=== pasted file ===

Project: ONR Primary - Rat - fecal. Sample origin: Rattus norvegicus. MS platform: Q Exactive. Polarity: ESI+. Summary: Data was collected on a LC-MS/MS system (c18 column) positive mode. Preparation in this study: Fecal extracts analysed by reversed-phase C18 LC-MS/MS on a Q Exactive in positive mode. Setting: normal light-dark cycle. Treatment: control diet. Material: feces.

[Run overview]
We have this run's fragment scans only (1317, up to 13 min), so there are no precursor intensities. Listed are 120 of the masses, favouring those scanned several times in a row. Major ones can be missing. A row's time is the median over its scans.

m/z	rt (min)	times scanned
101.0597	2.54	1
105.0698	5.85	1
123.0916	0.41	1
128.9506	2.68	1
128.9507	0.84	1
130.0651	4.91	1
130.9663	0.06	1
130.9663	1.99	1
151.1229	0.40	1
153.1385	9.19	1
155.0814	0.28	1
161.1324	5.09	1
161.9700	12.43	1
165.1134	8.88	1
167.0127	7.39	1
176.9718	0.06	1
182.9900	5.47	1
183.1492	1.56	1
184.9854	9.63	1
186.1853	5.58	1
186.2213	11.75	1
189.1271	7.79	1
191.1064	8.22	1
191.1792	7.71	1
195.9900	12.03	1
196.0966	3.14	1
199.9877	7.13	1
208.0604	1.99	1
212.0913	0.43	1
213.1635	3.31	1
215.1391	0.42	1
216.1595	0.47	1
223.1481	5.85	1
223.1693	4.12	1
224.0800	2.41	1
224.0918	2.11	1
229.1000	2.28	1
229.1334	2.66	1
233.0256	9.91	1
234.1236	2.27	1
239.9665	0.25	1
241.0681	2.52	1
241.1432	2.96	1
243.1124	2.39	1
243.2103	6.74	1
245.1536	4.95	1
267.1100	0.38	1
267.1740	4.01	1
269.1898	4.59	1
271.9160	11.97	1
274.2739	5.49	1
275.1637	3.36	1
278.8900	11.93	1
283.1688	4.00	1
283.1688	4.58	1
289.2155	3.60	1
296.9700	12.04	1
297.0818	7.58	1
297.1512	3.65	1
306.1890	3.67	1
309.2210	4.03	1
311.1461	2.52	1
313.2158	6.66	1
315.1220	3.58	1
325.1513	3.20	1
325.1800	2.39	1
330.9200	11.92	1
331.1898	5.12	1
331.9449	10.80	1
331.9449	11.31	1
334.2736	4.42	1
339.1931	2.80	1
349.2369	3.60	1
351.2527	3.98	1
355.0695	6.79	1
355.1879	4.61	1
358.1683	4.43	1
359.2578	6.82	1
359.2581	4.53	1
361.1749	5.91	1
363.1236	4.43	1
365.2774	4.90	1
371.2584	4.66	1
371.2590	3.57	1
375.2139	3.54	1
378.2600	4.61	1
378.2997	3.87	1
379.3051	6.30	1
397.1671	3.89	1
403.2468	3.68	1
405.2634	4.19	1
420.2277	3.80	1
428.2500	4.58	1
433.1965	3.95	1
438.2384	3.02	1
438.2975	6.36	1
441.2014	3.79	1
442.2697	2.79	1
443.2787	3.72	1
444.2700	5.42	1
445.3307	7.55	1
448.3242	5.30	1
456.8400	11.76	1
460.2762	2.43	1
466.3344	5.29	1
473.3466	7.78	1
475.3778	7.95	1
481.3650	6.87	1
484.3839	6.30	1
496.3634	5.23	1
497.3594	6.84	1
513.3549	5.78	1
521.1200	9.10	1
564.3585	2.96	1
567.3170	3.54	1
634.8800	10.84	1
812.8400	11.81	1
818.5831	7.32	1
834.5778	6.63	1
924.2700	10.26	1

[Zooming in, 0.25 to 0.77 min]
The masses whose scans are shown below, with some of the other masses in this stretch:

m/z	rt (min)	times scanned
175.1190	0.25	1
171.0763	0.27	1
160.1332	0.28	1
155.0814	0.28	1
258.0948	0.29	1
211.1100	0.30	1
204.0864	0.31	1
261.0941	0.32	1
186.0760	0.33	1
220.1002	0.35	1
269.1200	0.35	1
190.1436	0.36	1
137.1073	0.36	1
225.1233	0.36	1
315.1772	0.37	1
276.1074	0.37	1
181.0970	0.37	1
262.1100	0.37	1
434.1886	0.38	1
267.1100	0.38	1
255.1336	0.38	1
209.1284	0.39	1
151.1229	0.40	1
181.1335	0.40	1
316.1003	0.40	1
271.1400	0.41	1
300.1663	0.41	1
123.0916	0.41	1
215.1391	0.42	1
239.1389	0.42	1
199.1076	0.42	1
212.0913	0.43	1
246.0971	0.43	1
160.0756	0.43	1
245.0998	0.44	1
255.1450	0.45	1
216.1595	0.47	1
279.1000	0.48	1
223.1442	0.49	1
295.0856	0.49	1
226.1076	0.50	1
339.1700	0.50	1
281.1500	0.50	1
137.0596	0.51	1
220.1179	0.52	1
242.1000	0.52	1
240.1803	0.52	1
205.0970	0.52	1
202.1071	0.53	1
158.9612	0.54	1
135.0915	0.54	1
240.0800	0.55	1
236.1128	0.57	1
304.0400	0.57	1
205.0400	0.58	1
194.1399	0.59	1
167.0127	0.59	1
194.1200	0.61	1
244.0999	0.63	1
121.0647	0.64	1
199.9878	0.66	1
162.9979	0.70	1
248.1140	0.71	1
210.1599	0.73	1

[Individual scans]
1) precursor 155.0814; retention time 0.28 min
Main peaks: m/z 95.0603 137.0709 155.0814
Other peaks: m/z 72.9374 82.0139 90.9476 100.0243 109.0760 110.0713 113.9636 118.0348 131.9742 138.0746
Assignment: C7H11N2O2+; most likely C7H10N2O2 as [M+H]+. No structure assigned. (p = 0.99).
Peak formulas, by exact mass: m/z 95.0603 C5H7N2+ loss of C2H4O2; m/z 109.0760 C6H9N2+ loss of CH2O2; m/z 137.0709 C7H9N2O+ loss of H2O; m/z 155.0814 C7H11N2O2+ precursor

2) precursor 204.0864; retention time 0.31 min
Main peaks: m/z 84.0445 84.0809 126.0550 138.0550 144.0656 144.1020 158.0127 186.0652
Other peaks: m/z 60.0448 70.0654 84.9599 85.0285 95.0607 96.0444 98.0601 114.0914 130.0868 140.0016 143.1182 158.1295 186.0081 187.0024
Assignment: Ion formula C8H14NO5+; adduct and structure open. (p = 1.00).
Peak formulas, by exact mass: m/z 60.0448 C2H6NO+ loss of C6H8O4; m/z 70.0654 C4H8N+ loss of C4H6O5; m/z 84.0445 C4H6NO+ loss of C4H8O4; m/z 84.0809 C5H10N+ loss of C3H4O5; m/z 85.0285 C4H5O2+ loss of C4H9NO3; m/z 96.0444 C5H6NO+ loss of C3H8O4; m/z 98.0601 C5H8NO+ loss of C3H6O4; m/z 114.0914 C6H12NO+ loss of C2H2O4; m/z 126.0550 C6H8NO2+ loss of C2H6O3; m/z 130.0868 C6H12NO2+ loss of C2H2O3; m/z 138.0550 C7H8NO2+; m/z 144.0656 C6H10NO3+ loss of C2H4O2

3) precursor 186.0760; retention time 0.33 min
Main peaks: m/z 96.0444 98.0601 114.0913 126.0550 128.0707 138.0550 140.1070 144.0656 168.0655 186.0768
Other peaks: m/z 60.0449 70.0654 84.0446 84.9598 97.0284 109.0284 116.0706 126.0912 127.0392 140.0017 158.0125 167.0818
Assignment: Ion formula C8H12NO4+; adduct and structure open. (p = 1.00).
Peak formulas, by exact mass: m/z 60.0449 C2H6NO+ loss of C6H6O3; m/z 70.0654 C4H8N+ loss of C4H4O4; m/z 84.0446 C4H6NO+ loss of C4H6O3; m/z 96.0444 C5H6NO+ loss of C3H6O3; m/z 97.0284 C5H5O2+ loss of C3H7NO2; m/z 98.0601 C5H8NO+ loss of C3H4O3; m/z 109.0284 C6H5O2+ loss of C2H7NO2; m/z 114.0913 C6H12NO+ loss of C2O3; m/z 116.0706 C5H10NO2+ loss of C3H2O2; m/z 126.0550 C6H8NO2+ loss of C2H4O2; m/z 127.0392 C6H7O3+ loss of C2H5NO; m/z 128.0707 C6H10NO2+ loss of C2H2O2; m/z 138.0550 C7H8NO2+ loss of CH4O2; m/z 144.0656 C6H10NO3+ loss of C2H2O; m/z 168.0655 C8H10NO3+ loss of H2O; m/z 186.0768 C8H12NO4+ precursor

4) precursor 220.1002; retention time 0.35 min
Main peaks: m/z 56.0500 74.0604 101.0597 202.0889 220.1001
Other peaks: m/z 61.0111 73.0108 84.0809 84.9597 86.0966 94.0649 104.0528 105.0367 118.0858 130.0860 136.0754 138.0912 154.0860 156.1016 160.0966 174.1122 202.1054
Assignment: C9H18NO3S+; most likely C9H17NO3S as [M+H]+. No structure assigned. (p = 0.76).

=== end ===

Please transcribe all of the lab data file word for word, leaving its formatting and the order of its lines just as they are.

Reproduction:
Project: ONR Primary - Rat - fecal. Sample origin: Rattus norvegicus. MS platform: Q Exactive. Polarity: ESI+. Summary: Data was collected on a LC-MS/MS system (c18 column) positive mode. Preparation in this study: Fecal extracts analysed by reversed-phase C18 LC-MS/MS on a Q Exactive in positive mode. Setting: normal light-dark cycle. Treatment: control diet. Material: feces.

[Run overview]
We have this run's fragment scans only (1317, up to 13 min), so there are no precursor intensities. Listed are 120 of the masses, favouring those scanned several times in a row. Major ones can be missing. A row's time is the median over its scans.

m/z	rt (min)	times scanned
101.0597	2.54	1
105.0698	5.85	1
123.0916	0.41	1
128.9506	2.68	1
128.9507	0.84	1
130.0651	4.91	1
130.9663	0.06	1
130.9663	1.99	1
151.1229	0.40	1
153.1385	9.19	1
155.0814	0.28	1
161.1324	5.09	1
161.9700	12.43	1
165.1134	8.88	1
167.0127	7.39	1
176.9718	0.06	1
182.9900	5.47	1
183.1492	1.56	1
184.9854	9.63	1
186.1853	5.58	1
186.2213	11.75	1
189.1271	7.79	1
191.1064	8.22	1
191.1792	7.71	1
195.9900	12.03	1
196.0966	3.14	1
199.9877	7.13	1
208.0604	1.99	1
212.0913	0.43	1
213.1635	3.31	1
215.1391	0.42	1
216.1595	0.47	1
223.1481	5.85	1
223.1693	4.12	1
224.0800	2.41	1
224.0918	2.11	1
229.1000	2.28	1
229.1334	2.66	1
233.0256	9.91	1
234.1236	2.27	1
239.9665	0.25	1
241.0681	2.52	1
241.1432	2.96	1
243.1124	2.39	1
243.2103	6.74	1
245.1536	4.95	1
267.1100	0.38	1
267.1740	4.01	1
269.1898	4.59	1
271.9160	11.97	1
274.2739	5.49	1
275.1637	3.36	1
278.8900	11.93	1
283.1688	4.00	1
283.1688	4.58	1
289.2155	3.60	1
296.9700	12.04	1
297.0818	7.58	1
297.1512	3.65	1
306.1890	3.67	1
309.2210	4.03	1
311.1461	2.52	1
313.2158	6.66	1
315.1220	3.58	1
325.1513	3.20	1
325.1800	2.39	1
330.9200	11.92	1
331.1898	5.12	1
331.9449	10.80	1
331.9449	11.31	1
334.2736	4.42	1
339.1931	2.80	1
349.2369	3.60	1
351.2527	3.98	1
355.0695	6.79	1
355.1879	4.61	1
358.1683	4.43	1
359.2578	6.82	1
359.2581	4.53	1
361.1749	5.91	1
363.1236	4.43	1
365.2774	4.90	1
371.2584	4.66	1
371.2590	3.57	1
375.2139	3.54	1
378.2600	4.61	1
378.2997	3.87	1
379.3051	6.30	1
397.1671	3.89	1
403.2468	3.68	1
405.2634	4.19	1
420.2277	3.80	1
428.2500	4.58	1
433.1965	3.95	1
438.2384	3.02	1
438.2975	6.36	1
441.2014	3.79	1
442.2697	2.79	1
443.2787	3.72	1
444.2700	5.42	1
445.3307	7.55	1
448.3242	5.30	1
456.8400	11.76	1
460.2762	2.43	1
466.3344	5.29	1
473.3466	7.78	1
475.3778	7.95	1
481.3650	6.87	1
484.3839	6.30	1
496.3634	5.23	1
497.3594	6.84	1
513.3549	5.78	1
521.1200	9.10	1
564.3585	2.96	1
567.3170	3.54	1
634.8800	10.84	1
812.8400	11.81	1
818.5831	7.32	1
834.5778	6.63	1
924.2700	10.26	1

[Zooming in, 0.25 to 0.77 min]
The masses whose scans are shown below, with some of the other masses in this stretch:

m/z	rt (min)	times scanned
175.1190	0.25	1
171.0763	0.27	1
160.1332	0.28	1
155.0814	0.28	1
258.0948	0.29	1
211.1100	0.30	1
204.0864	0.31	1
261.0941	0.32	1
186.0760	0.33	1
220.1002	0.35	1
269.1200	0.35	1
190.1436	0.36	1
137.1073	0.36	1
225.1233	0.36	1
315.1772	0.37	1
276.1074	0.37	1
181.0970	0.37	1
262.1100	0.37	1
434.1886	0.38	1
267.1100	0.38	1
255.1336	0.38	1
209.1284	0.39	1
151.1229	0.40	1
181.1335	0.40	1
316.1003	0.40	1
271.1400	0.41	1
300.1663	0.41	1
123.0916	0.41	1
215.1391	0.42	1
239.1389	0.42	1
199.1076	0.42	1
212.0913	0.43	1
246.0971	0.43	1
160.0756	0.43	1
245.0998	0.44	1
255.1450	0.45	1
216.1595	0.47	1
279.1000	0.48	1
223.1442	0.49	1
295.0856	0.49	1
226.1076	0.50	1
339.1700	0.50	1
281.1500	0.50	1
137.0596	0.51	1
220.1179	0.52	1
242.1000	0.52	1
240.1803	0.52	1
205.0970	0.52	1
202.1071	0.53	1
158.9612	0.54	1
135.0915	0.54	1
240.0800	0.55	1
236.1128	0.57	1
304.0400	0.57	1
205.0400	0.58	1
194.1399	0.59	1
167.0127	0.59	1
194.1200	0.61	1
244.0999	0.63	1
121.0647	0.64	1
199.9878	0.66	1
162.9979	0.70	1
248.1140	0.71	1
210.1599	0.73	1

[Individual scans]
1) precursor 155.0814; retention time 0.28 min
Main peaks: m/z 95.0603 137.0709 155.0814
Other peaks: m/z 72.9374 82.0139 90.9476 100.0243 109.0760 110.0713 113.9636 118.0348 131.9742 138.0746
Assignment: C7H11N2O2+; most likely C7H10N2O2 as [M+H]+. No structure assigned. (p = 0.99).
Peak formulas, by exact mass: m/z 95.0603 C5H7N2+ loss of C2H4O2; m/z 109.0760 C6H9N2+ loss of CH2O2; m/z 137.0709 C7H9N2O+ loss of H2O; m/z 155.0814 C7H11N2O2+ precursor

2) precursor 204.0864; retention time 0.31 min
Main peaks: m/z 84.0445 84.0809 126.0550 138.0550 144.0656 144.1020 158.0127 186.0652
Other peaks: m/z 60.0448 70.0654 84.9599 85.0285 95.0607 96.0444 98.0601 114.0914 130.0868 140.0016 143.1182 158.1295 186.0081 187.0024
Assignment: Ion formula C8H14NO5+; adduct and structure open. (p = 1.00).
Peak formulas, by exact mass: m/z 60.0448 C2H6NO+ loss of C6H8O4; m/z 70.0654 C4H8N+ loss of C4H6O5; m/z 84.0445 C4H6NO+ loss of C4H8O4; m/z 84.0809 C5H10N+ loss of C3H4O5; m/z 85.0285 C4H5O2+ loss of C4H9NO3; m/z 96.0444 C5H6NO+ loss of C3H8O4; m/z 98.0601 C5H8NO+ loss of C3H6O4; m/z 114.0914 C6H12NO+ loss of C2H2O4; m/z 126.0550 C6H8NO2+ loss of C2H6O3; m/z 130.0868 C6H12NO2+ loss of C2H2O3; m/z 138.0550 C7H8NO2+; m/z 144.0656 C6H10NO3+ loss of C2H4O2

3) precursor 186.0760; retention time 0.33 min
Main peaks: m/z 96.0444 98.0601 114.0913 126.0550 128.0707 138.0550 140.1070 144.0656 168.0655 186.0768
Other peaks: m/z 60.0449 70.0654 84.0446 84.9598 97.0284 109.0284 116.0706 126.0912 127.0392 140.0017 158.0125 167.0818
Assignment: Ion formula C8H12NO4+; adduct and structure open. (p = 1.00).
Peak formulas, by exact mass: m/z 60.0449 C2H6NO+ loss of C6H6O3; m/z 70.0654 C4H8N+ loss of C4H4O4; m/z 84.0446 C4H6NO+ loss of C4H6O3; m/z 96.0444 C5H6NO+ loss of C3H6O3; m/z 97.0284 C5H5O2+ loss of C3H7NO2; m/z 98.0601 C5H8NO+ loss of C3H4O3; m/z 109.0284 C6H5O2+ loss of C2H7NO2; m/z 114.0913 C6H12NO+ loss of C2O3; m/z 116.0706 C5H10NO2+ loss of C3H2O2; m/z 126.0550 C6H8NO2+ loss of C2H4O2; m/z 127.0392 C6H7O3+ loss of C2H5NO; m/z 128.0707 C6H10NO2+ loss of C2H2O2; m/z 138.0550 C7H8NO2+ loss of CH4O2; m/z 144.0656 C6H10NO3+ loss of C2H2O; m/z 168.0655 C8H10NO3+ loss of H2O; m/z 186.0768 C8H12NO4+ precursor

4) precursor 220.1002; retention time 0.35 min
Main peaks: m/z 56.0500 74.0604 101.0597 202.0889 220.1001
Other peaks: m/z 61.0111 73.0108 84.0809 84.9597 86.0966 94.0649 104.0528 105.0367 118.0858 130.0860 136.0754 138.0912 154.0860 156.1016 160.0966 174.1122 202.1054
Assignment: C9H18NO3S+; most likely C9H17NO3S as [M+H]+. No structure assigned. (p = 0.76).